Nurses to go ahead with Chicago protest

CHICAGO – When the G-8 Summit was first set to happen here, the National Nurses United union immediately called for a demonstration to demand that the United States pass a “Robin Hood” tax on Wall Street speculation to help deal with the terrible affect of the Great Recession on working people. They argue that a very small stock transaction tax would bring in billions of dollars a year that could be used for people’s needs and public programs.

The NNU began negotiating with the City of Chicago for the necessary permits and parade routes to organize their protest. Even after the G-8 was shifted from Chicago to Camp David, the NNU continued to organize. They made the point that regardless of where the actual meeting was held, people’s protest against austerity plans needed to be heard, along with other ideas for alternatives that could save vital public services like health care.

With a lot of hard work they got the necessary permits to demonstrate at Daley Plaza in downtown Chicago. Daley Plaza is a public square that often hosts all kinds of public activities including demonstrations, music events, sports celebrations, art exhibits and much more.

However, earlier this week Mayor Rahm Emanuel decided to change the protest march route and permits to shunt them away from the very visible central downtown area to a less accessible park location.

The nurses quickly swung into action enlisting the Illinois ACLU for a legal challenge and vowing not to back off of their call for the protest action. (Video below)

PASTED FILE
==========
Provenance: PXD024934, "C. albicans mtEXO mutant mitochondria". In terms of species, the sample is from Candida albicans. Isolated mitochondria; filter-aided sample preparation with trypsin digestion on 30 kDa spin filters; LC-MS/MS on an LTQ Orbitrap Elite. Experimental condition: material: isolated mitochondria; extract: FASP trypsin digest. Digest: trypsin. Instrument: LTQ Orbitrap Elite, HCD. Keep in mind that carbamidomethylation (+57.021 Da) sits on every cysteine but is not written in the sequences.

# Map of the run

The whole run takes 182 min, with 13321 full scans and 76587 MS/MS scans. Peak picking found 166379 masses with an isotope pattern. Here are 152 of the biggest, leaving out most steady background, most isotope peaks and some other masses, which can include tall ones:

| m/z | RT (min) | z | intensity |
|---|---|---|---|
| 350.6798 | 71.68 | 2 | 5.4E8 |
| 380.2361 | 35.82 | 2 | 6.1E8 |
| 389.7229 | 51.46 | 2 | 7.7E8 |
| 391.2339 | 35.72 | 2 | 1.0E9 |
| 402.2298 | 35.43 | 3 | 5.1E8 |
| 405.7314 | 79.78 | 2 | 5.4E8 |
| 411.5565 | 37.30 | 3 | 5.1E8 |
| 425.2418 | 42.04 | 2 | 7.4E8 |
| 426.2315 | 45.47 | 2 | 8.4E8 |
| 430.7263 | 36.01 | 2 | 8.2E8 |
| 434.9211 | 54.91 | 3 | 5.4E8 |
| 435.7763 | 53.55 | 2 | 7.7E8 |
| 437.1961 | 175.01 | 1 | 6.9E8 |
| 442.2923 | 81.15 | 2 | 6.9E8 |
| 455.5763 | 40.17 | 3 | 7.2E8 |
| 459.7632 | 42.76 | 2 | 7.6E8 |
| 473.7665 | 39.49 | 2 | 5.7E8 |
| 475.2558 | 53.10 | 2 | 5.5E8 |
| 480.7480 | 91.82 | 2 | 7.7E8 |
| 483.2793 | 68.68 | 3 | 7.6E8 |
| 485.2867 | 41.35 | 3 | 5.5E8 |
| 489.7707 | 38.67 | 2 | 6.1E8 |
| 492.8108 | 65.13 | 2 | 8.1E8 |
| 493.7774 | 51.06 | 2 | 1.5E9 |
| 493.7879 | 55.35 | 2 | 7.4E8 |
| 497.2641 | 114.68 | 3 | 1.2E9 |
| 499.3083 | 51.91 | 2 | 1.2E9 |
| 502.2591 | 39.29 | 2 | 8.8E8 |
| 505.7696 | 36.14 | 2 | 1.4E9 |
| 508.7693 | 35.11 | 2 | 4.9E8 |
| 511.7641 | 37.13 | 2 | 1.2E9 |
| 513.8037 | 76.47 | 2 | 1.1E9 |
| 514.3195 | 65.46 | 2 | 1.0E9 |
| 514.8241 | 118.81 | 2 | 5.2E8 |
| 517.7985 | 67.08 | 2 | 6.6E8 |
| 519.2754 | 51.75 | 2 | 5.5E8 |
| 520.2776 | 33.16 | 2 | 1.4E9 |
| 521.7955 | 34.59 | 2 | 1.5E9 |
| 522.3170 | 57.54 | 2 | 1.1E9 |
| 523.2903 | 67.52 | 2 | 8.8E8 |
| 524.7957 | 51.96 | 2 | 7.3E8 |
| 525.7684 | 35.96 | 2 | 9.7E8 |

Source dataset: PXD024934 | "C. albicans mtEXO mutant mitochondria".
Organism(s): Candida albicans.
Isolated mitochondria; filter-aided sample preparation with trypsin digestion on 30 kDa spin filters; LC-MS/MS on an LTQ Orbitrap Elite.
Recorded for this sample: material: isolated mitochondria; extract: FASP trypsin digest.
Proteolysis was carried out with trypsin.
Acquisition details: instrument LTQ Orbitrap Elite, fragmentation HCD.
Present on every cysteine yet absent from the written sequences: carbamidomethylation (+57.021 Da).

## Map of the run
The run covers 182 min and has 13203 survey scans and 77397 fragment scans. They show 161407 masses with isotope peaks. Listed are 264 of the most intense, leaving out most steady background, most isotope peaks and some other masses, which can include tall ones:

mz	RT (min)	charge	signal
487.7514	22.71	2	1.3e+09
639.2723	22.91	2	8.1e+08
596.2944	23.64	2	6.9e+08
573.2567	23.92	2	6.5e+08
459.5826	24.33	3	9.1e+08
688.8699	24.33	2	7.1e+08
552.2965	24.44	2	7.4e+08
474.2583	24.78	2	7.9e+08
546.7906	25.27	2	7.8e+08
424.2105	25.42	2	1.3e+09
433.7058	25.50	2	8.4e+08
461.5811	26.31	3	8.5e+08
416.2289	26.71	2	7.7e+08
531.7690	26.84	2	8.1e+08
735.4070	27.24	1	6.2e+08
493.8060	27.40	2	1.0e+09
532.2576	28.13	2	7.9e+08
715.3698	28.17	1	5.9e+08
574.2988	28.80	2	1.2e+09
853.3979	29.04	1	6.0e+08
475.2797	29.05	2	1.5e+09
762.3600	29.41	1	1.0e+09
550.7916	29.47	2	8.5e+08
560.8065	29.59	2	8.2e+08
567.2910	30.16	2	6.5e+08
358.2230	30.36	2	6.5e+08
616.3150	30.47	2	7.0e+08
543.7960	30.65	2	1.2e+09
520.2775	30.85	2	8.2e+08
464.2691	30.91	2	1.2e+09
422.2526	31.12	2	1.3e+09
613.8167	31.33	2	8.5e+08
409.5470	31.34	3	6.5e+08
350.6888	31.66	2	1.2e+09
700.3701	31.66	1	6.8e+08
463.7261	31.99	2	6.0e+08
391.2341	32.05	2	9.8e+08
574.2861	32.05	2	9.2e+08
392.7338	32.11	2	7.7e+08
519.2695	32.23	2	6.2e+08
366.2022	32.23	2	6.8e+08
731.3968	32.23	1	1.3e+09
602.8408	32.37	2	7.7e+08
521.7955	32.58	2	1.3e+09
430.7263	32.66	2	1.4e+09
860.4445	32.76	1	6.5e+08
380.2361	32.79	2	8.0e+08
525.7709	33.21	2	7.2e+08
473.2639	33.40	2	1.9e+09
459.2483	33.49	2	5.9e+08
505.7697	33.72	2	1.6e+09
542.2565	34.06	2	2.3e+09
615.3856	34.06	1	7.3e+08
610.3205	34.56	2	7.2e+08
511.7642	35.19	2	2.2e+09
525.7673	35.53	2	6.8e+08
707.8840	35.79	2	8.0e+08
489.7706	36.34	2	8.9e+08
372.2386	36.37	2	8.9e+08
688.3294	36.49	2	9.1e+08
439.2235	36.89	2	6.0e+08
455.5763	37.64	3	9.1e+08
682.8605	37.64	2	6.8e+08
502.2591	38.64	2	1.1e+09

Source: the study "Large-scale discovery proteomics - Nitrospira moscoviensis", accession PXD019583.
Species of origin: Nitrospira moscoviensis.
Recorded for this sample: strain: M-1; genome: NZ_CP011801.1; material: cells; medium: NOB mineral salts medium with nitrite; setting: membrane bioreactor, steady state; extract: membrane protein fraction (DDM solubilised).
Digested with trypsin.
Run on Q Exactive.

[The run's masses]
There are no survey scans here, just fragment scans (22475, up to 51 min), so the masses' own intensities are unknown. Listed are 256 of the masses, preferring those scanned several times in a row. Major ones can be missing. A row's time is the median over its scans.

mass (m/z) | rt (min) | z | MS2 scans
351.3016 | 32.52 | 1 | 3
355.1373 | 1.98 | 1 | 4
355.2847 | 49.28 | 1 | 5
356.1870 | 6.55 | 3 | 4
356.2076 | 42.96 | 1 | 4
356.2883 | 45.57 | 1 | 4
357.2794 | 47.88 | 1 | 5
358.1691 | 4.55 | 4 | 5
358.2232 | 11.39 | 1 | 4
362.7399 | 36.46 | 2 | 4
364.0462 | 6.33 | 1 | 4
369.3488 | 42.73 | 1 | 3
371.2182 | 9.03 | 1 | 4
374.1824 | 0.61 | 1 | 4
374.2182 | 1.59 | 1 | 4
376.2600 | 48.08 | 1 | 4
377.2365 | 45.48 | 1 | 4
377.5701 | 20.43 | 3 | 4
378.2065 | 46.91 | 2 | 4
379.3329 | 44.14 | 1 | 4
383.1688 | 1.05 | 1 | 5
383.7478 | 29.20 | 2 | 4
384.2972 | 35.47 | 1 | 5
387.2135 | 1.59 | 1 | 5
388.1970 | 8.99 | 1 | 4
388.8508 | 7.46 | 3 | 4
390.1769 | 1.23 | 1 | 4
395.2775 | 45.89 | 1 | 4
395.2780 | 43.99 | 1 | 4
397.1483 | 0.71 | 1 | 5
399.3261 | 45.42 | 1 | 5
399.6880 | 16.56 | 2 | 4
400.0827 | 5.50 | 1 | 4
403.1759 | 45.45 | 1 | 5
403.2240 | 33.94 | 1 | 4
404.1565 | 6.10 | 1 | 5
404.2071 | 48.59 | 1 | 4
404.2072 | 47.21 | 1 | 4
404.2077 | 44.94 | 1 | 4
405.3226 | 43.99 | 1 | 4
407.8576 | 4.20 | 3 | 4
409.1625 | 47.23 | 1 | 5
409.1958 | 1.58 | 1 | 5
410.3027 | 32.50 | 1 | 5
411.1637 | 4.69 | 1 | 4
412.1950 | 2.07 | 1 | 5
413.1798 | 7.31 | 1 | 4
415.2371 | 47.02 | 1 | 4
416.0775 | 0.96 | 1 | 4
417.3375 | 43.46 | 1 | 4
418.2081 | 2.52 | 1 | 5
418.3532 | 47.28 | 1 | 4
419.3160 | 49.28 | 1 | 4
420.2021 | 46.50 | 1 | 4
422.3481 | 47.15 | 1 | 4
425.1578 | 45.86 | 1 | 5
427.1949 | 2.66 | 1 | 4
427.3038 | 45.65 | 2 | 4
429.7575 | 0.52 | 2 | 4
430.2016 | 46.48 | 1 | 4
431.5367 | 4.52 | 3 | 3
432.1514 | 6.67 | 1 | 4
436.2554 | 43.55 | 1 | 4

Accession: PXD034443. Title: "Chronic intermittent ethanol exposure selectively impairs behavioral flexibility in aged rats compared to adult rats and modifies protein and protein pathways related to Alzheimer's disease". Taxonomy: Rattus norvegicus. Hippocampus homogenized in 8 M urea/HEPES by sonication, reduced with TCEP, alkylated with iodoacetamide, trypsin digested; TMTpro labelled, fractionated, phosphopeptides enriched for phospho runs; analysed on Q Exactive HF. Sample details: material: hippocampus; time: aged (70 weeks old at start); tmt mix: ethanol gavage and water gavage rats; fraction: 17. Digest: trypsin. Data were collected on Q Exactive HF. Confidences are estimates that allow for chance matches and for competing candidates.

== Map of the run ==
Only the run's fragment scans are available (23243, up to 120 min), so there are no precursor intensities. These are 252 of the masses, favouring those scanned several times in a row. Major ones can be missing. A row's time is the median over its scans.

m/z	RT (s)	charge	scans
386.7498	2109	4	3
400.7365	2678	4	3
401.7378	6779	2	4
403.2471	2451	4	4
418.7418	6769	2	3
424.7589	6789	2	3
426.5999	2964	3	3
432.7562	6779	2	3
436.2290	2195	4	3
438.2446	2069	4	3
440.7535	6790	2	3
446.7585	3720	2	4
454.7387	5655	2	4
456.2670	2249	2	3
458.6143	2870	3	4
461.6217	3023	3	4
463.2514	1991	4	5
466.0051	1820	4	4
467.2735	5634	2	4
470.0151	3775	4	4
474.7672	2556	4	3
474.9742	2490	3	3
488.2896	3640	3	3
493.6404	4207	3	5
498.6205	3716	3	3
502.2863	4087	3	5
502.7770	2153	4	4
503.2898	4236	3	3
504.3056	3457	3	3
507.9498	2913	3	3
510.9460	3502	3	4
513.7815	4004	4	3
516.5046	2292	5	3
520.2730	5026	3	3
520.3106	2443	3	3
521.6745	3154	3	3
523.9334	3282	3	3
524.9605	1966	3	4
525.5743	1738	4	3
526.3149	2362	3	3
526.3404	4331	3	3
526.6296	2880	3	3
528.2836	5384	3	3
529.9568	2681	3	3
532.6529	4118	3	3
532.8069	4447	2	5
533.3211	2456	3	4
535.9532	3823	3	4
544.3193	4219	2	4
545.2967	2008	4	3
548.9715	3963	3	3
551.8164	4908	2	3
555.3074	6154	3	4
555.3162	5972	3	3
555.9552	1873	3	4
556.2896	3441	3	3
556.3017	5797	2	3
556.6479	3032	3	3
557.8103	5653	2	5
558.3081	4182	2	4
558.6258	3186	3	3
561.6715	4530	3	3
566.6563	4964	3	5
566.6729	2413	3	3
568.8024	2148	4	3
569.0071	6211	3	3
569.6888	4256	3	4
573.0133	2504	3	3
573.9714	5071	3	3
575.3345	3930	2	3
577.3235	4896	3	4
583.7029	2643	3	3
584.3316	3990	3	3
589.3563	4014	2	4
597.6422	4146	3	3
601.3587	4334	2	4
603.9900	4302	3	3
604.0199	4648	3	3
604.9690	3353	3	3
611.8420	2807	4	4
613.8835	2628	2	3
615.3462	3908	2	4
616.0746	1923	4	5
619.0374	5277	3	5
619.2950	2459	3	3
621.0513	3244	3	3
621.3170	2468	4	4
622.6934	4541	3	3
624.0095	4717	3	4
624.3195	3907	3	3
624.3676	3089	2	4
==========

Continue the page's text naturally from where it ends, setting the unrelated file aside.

Other labor and community groups, including Occupy Chicago have made it clear that they will march with the NNU on May 18.

Photo: Chicago NNU nurses demonstrate with steelworkers in solidarity with British workers. (PW/Scott Marshall)




Scott Marshall
Scott Marshall

Scott has been a life long trade unionist and was active in rank and file reform movements in the Teamsters, Machinists and Steelworkers unions in the 1970s and '80s. He was co-chair of the Save Our Jobs committee of USWA local 1834 at Pullman Standard in Chicago and active in nationwide organizing against plant shutdowns and layoffs. He was a founder of the unemployed organization Jobs or Income Now (Join), in Chicago, and the National Congress of Unemployed Organizations in the 1980s. Scott remains active in SOAR (Steelworkers Active Organized Retirees). He lives in Chicago.